Post Script: Dark Corners – Ruth Rendell

Cover Dark Corners

Dark Corners

Ruth Rendell

Penguin Random House

Hutchinson London

ISBN: 9780091959258



When his father dies, Carl Martin inherits a house in an increasingly rich and trendy London neighborhood. Carl needs cash, however, so he rents the upstairs room and kitchen to the first person he interviews, Dermot McKinnon. That was colossal mistake number one. Mistake number two was keeping his father’s bizarre collection of homeopathic “cures” that he found in the medicine cabinet, including a stash of controversial diet pills. Mistake number three was selling fifty of those diet pills to a friend, who is then found dead.



My View:

Guilt festers and multiplies, life becomes unbearable, and blackmail pushes an ordinary person already on a ledge into a freefall of irrational and deadly behaviours.


An interesting psychological profiling of the three protagonist – none are very pretty and only one has any redeeming features, however I felt the ending was a little mundane and the narrative was not developed enough for my liking. Murder served under done is a bloody thing.


RIP Ruth Rendell.

Walnut Cake – Good Food Great Life – Judy Phillips

Cover Good Life Great Food

Recipes by Judy Phillips. Photos by Louise Lister.


makes one 25 x 30 cm (10 x 12 in) cake


“Hungary is famous for its cakes, especially ones made using loads of finely ground nuts instead of flour. This one, which contains only three ingredients, is from my grandmother’s collection and it’s a good one to serve at Passover, or occasions when you need something that’s gluten free. This cake is particularly moist and it does keep for a few days, although it never lasts long in our house.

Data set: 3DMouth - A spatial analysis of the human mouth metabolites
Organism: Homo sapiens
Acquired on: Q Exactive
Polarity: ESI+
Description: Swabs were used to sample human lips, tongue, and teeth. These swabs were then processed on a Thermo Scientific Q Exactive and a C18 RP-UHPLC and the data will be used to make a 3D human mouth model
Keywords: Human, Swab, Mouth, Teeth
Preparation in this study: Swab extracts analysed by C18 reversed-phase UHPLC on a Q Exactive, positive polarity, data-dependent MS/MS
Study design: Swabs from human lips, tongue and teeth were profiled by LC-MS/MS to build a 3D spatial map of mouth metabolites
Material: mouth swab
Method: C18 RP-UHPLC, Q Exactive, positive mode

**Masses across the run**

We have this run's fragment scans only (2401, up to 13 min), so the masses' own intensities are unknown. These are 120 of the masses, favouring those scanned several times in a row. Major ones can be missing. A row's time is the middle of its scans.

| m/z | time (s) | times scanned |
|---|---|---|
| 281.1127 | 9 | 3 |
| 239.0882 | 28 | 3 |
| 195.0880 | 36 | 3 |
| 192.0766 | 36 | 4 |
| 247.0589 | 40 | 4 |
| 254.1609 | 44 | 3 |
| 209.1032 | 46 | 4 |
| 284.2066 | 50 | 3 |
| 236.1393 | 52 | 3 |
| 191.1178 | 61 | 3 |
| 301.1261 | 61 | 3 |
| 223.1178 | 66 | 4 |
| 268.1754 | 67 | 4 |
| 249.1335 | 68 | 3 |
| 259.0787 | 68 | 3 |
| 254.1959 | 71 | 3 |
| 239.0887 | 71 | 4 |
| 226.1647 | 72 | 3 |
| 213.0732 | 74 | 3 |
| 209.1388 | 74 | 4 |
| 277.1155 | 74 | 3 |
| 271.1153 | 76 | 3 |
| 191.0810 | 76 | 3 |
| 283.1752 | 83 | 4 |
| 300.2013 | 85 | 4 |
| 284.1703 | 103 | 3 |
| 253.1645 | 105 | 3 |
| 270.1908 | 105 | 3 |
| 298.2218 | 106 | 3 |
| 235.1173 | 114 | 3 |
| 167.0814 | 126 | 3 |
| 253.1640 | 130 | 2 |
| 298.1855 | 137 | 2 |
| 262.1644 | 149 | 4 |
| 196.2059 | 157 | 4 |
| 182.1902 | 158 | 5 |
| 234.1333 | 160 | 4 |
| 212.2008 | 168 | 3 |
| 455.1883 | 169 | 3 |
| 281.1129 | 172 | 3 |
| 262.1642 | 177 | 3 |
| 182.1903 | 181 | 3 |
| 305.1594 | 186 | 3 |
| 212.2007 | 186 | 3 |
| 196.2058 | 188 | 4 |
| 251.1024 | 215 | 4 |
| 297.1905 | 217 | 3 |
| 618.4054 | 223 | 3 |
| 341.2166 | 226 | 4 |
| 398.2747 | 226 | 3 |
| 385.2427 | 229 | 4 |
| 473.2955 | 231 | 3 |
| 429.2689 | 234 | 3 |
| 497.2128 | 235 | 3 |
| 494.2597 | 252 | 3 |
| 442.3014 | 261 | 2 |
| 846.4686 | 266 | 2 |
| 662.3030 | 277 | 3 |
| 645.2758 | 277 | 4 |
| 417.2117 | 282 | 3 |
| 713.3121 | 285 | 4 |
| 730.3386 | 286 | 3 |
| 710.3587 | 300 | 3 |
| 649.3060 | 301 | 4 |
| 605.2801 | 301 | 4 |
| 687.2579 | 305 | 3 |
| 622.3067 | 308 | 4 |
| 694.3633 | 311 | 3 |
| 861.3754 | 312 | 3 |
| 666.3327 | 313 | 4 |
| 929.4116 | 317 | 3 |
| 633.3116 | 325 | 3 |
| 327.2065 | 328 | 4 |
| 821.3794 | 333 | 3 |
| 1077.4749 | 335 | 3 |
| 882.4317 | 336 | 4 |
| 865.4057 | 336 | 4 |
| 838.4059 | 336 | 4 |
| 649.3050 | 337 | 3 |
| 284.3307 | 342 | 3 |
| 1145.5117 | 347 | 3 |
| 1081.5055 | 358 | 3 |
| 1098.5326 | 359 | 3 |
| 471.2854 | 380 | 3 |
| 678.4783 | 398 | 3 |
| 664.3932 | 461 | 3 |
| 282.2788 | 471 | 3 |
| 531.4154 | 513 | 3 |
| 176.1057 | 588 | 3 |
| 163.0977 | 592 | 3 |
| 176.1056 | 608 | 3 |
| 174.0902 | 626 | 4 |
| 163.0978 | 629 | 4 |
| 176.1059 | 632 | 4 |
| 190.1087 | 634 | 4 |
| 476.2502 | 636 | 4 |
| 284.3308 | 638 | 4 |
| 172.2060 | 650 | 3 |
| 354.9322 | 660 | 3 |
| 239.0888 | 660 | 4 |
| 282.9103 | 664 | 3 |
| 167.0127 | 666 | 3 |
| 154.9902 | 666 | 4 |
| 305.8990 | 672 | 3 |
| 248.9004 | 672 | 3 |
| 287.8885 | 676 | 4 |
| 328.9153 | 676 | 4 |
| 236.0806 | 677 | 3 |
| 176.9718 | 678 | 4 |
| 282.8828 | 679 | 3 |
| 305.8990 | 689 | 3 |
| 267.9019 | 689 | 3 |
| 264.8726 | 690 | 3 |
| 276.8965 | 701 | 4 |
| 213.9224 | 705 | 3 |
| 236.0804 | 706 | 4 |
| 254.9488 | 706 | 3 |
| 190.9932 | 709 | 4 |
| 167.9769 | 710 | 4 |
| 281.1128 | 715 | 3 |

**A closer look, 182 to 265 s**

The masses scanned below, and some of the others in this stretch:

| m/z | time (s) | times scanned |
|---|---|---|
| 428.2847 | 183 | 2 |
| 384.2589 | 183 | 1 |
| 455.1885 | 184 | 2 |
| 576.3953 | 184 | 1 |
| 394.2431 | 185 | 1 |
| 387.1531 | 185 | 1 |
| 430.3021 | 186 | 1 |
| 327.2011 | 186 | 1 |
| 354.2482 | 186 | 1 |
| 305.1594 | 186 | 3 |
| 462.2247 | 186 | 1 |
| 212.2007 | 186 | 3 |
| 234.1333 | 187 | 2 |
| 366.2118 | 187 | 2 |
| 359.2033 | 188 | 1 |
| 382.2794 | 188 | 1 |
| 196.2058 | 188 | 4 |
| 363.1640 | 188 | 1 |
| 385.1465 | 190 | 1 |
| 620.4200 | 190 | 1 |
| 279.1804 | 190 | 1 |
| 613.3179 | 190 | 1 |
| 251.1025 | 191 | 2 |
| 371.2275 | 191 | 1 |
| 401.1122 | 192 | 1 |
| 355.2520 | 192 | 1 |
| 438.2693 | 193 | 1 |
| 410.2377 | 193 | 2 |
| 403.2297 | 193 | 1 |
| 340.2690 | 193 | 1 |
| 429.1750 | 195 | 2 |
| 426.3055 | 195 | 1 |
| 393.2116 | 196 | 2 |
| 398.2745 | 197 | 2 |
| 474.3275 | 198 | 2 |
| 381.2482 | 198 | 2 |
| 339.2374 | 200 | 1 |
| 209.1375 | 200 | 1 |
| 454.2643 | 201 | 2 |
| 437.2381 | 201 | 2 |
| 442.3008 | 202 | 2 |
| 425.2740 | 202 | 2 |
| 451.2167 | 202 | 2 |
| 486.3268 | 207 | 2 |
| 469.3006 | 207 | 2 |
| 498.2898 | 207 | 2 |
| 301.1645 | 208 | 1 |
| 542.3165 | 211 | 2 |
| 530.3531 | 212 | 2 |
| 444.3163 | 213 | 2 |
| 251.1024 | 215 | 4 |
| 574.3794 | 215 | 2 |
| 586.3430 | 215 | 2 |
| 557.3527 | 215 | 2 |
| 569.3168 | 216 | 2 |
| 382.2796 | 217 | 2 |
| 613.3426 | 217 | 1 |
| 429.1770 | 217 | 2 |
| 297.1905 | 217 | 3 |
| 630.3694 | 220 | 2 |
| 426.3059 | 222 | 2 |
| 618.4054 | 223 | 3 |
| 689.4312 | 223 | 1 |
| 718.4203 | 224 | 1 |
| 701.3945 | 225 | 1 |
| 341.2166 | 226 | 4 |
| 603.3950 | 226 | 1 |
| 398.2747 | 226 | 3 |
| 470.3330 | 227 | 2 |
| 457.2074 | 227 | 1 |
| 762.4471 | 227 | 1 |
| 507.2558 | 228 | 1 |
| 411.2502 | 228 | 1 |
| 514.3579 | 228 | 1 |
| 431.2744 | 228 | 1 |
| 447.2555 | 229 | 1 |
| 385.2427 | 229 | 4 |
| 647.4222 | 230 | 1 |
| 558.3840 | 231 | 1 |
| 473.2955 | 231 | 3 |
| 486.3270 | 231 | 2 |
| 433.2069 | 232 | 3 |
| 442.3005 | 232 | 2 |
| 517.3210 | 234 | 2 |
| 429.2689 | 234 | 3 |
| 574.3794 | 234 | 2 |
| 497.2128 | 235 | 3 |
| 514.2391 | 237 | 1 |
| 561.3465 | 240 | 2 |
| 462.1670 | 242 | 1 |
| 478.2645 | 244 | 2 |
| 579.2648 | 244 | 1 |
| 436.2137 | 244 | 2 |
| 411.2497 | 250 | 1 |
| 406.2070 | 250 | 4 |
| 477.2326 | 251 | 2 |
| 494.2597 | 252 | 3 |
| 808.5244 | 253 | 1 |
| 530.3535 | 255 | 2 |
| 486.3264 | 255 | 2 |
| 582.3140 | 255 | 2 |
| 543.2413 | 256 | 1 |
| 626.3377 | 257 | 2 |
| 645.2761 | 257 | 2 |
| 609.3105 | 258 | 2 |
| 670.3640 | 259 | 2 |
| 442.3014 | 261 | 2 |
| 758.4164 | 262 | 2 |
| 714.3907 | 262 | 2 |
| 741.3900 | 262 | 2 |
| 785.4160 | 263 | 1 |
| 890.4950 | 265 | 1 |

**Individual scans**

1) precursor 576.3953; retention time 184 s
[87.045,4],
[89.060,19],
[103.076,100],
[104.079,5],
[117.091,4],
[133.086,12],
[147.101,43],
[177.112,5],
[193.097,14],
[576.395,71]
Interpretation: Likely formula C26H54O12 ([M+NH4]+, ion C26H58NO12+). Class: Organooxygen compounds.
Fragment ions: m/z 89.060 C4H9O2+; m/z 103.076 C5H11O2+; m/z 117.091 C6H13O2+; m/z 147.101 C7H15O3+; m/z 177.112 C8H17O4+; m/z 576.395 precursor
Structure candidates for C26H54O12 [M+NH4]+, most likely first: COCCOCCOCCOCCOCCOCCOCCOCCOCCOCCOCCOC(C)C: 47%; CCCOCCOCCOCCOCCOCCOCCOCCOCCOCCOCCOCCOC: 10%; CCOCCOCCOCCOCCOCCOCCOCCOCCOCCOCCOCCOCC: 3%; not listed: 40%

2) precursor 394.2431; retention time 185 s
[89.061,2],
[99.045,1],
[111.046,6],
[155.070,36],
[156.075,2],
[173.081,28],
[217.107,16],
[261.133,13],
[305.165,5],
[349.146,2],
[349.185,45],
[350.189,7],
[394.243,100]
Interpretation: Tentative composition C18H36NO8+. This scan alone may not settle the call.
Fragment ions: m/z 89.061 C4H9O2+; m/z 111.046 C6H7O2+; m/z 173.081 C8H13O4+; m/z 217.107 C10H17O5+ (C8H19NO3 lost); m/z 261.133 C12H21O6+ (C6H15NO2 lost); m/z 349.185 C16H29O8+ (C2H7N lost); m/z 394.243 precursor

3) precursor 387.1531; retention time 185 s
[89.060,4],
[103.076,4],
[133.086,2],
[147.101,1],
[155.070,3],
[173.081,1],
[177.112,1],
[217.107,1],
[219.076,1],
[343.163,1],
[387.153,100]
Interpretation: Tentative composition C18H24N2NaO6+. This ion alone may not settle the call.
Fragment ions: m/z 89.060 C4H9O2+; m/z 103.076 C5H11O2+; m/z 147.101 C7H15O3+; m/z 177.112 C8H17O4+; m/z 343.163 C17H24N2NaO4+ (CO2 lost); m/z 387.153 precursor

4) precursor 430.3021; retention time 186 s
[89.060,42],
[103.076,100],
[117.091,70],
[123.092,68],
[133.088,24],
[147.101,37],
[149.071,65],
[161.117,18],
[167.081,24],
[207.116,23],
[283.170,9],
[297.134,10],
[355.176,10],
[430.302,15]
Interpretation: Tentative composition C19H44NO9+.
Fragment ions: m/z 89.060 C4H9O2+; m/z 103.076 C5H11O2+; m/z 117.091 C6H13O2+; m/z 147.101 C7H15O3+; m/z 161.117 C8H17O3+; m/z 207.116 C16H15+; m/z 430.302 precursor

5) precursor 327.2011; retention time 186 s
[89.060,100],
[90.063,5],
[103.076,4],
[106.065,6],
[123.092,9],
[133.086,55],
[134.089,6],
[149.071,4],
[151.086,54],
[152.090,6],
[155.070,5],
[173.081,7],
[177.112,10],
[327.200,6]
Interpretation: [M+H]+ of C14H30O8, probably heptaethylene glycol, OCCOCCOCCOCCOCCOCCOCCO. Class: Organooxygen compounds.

walnut cake

6 eggs, separated

200 g (7 oz) caster  (superfine) sugar

210 g (7 1⁄2  oz/1 3⁄4 cups )  walnut meal


Lemon Icing

125 g (1 cup/4 1⁄2 oz)  icing sugar, or as  required

125 ml (½ cup/4 fl oz) lemon juice


Preheat the oven to 180ºC (350°F). Line the base and sides of a 25 x 30 cm (10 x 12 in) cake tin with baking paper.

Combine the egg yolks and sugar in a large bowl. Using electric beaters, whisk until the mixture is thick and pale and holds a trail when the beaters are lifted.

In a large bowl and using clean beaters, whisk the egg whites  until firm peaks form.

Fold the walnuts into the yolk mixture  and then gently stir a third of the whites into the mixture to loosen.

Gently fold in the remaining whites, taking care not  to deflate them too much.

Pour the mixture into the cake tin, smoothing the top even.

Bake for 35 minutes, or until a skewer inserted in the centre comes out clean.

Immediately turn the cake out of the tin onto a wire rack to cool.

For the lemon icing, sift the icing sugar into a bowl then combine with the lemon juice. Whisk until smooth and combined well, adding a little more icing sugar if the mixture is too thin.  It should have a drizzling consistency. Drizzle over the cooled cake.

To serve, cut into 6 cm (2 1⁄2 in) squares.” Judy

North African Hot Fish Stew – Good Life Great Food – Judy Phillips

Cover Good Life Great Food

Recipes by Judy Phillips. Photos by Louise Lister.


serves 6-8

North African Hot Fish Stew